I have previously covered Venezuela’s worsening economic situation, particularly in relation to its oil industry. More than a decade ago, after the late Hugo Chavez expropriated the assets of oil companies like ExxonMobil and ConocoPhillips (my employer at that time), I warned:
It won’t take too long before everything is nationalized, and Chavez has no more coffers to plunder and then must count on the revenue from the industries he has already plundered. Then, to his chagrin he finds that they aren’t producing like they used to, because he hasn’t invested in the infrastructure.
When Chavez made his grab for these assets in 2007, the Venezuelan state-owned oil company Petróleos de Venezuela, S.A. (PDVSA) fancifully announced that it would raise oil production to 5.8 million BPD by 2012. Instead, by 2012 Venezuela’s oil production had fallen by nearly 20% from its 2007 level.
Since then, oil production there has continued to fall. Venezuelan oil production is currently estimated at 1.5 million BPD, which is less than half the 3.2 million BPD production level of 2007. This drop in production was entirely predictable given the plundering of the oil industry there, even though on paper Venezuela holds the world’s largest proved oil reserves.(Related: Venezuela’s Oil Reserves Are Probably Vastly Overstated).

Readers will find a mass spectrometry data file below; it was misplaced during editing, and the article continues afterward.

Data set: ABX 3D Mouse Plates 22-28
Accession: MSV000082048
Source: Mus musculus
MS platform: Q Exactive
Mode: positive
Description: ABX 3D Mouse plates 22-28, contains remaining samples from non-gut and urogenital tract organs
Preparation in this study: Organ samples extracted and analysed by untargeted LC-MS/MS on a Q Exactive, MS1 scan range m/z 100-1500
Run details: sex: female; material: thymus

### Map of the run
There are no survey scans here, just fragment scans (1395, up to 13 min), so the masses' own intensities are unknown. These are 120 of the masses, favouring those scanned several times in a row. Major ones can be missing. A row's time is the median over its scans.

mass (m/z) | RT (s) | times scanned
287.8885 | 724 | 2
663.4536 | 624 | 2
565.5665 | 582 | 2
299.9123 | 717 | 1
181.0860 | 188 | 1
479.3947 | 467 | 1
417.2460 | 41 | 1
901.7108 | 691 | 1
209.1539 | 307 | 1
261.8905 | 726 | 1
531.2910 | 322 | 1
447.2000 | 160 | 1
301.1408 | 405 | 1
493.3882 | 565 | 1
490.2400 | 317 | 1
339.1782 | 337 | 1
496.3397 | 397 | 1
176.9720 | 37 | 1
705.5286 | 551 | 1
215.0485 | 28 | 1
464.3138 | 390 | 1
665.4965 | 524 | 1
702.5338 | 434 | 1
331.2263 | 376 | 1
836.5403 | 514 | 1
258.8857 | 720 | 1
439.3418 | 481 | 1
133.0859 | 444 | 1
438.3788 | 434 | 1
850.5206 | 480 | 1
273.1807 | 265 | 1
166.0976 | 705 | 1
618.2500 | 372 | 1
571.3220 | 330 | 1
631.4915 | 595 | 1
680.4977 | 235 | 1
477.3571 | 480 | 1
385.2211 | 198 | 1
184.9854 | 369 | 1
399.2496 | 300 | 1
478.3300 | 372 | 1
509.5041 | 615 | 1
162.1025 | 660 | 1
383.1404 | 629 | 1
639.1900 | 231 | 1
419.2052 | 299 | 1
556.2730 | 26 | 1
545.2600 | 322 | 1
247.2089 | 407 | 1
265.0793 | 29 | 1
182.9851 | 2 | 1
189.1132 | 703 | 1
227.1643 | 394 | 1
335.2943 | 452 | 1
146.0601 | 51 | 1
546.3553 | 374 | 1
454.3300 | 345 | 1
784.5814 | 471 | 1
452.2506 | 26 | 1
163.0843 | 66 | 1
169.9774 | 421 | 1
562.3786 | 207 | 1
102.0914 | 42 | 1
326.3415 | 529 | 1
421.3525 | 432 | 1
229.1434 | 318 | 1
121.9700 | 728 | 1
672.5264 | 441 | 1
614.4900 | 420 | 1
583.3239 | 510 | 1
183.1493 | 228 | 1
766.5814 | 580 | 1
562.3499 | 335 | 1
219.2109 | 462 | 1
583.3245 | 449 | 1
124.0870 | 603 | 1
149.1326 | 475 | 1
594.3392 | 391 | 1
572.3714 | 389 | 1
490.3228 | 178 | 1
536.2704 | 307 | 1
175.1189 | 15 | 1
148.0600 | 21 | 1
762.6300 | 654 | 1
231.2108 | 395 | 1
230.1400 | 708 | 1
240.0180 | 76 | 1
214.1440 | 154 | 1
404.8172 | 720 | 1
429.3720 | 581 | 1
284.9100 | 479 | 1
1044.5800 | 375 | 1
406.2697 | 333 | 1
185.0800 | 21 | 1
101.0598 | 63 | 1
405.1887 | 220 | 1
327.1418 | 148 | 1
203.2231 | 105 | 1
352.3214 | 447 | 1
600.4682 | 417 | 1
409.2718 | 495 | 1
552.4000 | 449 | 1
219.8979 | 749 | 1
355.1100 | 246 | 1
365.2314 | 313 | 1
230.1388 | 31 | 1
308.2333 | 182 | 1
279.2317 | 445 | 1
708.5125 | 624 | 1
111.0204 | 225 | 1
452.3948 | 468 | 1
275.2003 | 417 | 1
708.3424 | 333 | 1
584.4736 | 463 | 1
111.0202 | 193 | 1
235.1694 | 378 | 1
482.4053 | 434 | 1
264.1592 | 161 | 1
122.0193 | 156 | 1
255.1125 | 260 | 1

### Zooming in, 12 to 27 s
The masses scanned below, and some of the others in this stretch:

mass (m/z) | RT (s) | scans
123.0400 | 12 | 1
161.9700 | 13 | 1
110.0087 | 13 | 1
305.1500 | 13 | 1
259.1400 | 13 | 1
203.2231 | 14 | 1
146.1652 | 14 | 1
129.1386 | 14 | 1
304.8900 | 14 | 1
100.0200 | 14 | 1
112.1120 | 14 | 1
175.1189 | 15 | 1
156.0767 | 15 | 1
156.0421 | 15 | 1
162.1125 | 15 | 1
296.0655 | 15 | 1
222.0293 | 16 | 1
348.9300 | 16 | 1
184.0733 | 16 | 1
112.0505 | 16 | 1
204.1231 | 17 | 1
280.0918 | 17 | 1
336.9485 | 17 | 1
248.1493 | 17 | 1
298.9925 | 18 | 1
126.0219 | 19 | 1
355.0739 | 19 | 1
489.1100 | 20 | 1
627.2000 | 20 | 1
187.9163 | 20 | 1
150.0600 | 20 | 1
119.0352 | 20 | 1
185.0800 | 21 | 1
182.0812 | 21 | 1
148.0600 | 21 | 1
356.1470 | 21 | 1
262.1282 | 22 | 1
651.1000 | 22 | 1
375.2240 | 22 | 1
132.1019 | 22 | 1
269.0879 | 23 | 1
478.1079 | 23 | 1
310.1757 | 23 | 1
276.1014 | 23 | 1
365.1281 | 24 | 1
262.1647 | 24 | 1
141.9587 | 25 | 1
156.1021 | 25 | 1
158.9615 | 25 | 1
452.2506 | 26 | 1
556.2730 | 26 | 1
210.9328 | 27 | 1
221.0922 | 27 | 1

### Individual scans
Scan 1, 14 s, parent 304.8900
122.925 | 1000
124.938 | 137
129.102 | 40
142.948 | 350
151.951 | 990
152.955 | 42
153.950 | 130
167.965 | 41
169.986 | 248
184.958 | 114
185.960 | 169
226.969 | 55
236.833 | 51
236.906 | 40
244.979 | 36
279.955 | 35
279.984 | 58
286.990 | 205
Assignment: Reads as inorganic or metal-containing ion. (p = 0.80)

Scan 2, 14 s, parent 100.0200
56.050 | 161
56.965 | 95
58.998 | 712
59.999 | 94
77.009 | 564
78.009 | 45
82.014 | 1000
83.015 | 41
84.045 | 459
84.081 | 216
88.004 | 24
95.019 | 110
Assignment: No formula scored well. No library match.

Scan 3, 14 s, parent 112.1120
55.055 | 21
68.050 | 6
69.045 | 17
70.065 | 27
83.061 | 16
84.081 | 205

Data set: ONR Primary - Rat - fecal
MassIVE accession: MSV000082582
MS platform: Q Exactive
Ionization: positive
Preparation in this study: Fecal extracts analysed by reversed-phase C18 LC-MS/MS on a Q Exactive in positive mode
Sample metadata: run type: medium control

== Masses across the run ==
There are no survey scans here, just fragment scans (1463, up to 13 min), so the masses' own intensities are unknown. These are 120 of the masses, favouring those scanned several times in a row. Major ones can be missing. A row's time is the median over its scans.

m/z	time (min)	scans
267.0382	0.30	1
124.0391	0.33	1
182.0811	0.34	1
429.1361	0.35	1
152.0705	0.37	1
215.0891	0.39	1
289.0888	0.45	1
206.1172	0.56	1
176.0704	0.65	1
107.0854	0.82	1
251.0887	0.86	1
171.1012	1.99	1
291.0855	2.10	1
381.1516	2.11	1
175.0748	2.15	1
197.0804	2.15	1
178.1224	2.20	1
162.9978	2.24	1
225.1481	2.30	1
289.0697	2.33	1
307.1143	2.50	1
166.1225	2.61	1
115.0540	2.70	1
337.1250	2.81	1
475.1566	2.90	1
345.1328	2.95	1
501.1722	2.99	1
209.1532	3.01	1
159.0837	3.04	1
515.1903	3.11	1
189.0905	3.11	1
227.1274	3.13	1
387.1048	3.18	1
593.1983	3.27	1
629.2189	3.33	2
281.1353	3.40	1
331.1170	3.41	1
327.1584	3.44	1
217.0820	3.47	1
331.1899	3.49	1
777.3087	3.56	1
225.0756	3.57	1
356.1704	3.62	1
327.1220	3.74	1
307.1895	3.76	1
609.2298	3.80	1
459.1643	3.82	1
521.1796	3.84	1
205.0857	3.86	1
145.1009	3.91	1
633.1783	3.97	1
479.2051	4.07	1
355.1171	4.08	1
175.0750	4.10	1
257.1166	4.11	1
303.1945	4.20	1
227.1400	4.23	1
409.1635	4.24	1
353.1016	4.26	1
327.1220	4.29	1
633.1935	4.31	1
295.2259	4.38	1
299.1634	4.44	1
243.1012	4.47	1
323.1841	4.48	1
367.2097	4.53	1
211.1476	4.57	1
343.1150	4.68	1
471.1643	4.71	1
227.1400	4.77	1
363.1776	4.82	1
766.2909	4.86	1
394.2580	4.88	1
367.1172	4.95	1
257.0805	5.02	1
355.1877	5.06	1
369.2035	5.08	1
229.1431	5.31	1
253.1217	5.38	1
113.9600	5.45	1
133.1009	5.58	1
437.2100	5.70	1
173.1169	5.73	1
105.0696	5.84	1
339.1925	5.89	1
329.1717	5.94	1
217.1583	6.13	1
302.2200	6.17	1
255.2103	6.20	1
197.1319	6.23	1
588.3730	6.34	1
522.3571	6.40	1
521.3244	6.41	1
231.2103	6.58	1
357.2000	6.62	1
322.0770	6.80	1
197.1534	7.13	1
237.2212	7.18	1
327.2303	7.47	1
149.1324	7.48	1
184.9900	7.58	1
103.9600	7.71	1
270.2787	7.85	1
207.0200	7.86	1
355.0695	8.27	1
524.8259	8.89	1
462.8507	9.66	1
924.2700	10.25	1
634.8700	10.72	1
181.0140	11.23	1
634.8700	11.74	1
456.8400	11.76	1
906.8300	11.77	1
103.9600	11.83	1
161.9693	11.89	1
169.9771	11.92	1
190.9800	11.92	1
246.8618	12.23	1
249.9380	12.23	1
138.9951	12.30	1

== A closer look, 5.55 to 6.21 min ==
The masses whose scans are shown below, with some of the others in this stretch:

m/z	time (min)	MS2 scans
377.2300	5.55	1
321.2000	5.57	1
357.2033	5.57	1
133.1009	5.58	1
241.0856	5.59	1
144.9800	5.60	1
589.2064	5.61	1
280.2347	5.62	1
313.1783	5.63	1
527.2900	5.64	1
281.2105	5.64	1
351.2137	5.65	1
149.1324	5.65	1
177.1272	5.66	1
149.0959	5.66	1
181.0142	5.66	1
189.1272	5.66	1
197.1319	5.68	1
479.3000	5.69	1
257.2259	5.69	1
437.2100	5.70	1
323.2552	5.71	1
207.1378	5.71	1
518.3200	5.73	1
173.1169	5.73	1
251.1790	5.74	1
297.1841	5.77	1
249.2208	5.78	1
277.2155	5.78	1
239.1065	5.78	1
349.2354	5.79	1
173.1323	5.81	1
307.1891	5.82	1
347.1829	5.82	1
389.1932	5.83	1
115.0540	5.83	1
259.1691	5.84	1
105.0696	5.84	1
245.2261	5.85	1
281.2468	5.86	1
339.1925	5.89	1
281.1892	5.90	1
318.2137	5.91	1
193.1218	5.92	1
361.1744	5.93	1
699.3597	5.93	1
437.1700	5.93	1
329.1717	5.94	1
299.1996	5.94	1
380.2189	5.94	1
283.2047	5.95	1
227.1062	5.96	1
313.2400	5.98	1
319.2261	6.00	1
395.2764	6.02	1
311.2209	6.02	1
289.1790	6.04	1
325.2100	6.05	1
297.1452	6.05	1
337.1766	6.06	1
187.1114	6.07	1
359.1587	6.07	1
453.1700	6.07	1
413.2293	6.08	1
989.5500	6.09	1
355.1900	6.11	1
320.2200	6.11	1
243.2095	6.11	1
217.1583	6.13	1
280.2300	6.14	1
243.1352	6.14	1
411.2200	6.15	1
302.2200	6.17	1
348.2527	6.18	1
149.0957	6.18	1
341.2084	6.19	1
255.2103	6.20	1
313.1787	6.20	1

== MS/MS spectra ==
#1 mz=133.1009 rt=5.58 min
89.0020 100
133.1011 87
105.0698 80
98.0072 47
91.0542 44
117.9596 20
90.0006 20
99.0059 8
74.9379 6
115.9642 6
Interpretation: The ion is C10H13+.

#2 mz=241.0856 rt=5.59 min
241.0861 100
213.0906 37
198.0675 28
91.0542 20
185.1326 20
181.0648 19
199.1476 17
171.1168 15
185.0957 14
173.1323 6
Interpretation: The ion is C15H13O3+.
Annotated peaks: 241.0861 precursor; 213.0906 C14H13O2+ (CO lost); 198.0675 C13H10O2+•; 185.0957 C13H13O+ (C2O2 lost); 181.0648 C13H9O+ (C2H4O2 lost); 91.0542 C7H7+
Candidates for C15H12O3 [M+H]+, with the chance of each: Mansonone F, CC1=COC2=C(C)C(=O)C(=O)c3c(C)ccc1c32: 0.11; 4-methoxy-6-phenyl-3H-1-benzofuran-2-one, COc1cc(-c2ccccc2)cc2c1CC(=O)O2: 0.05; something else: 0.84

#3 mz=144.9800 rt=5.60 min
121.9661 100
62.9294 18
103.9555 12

But matters are only getting worse.
Last month ConocoPhillips won a $2 billion arbitration against PDVSA over the 2007 expropriation of two oil projects in Venezuela. A number of news stories emphasized that ConocoPhillips would have difficulty collecting on this judgment since PDVSA has already defaulted on more than $2.5 billion in debt.
But today, Reuters reported that ConocoPhillips has moved to seize some of PDVSA‘s Caribbean assets:
U.S. oil firm ConocoPhillips has moved to take Caribbean assets of Venezuela’s state-run PDVSA to enforce a $2 billion arbitration award over a decade-oil nationalization of its projects in the South American country, according to three sources familiar with its actions. The U.S. firm targeted facilities on the islands of Curacao, Bonaire and St. Eustatius that accounted for about a quarter of Venezuela’s oil exports last year. The three play key roles in processing, storing and blending PDVSA’s oil for export.
The story notes that this will further cripple Venezuela’s ability to export oil.
Venezuela’s loss of production is one of the major factors helping to push oil prices to the highest levels in three years. As I indicated in Barring Major Reforms, Venezuela’s Oil Industry Is Finished, it doesn’t look like the situation is going to improve anytime soon.
(For a more detailed timeline on the deterioration of Venezuela’s oil industry, see How Venezuela Ruined Its Oil Industry).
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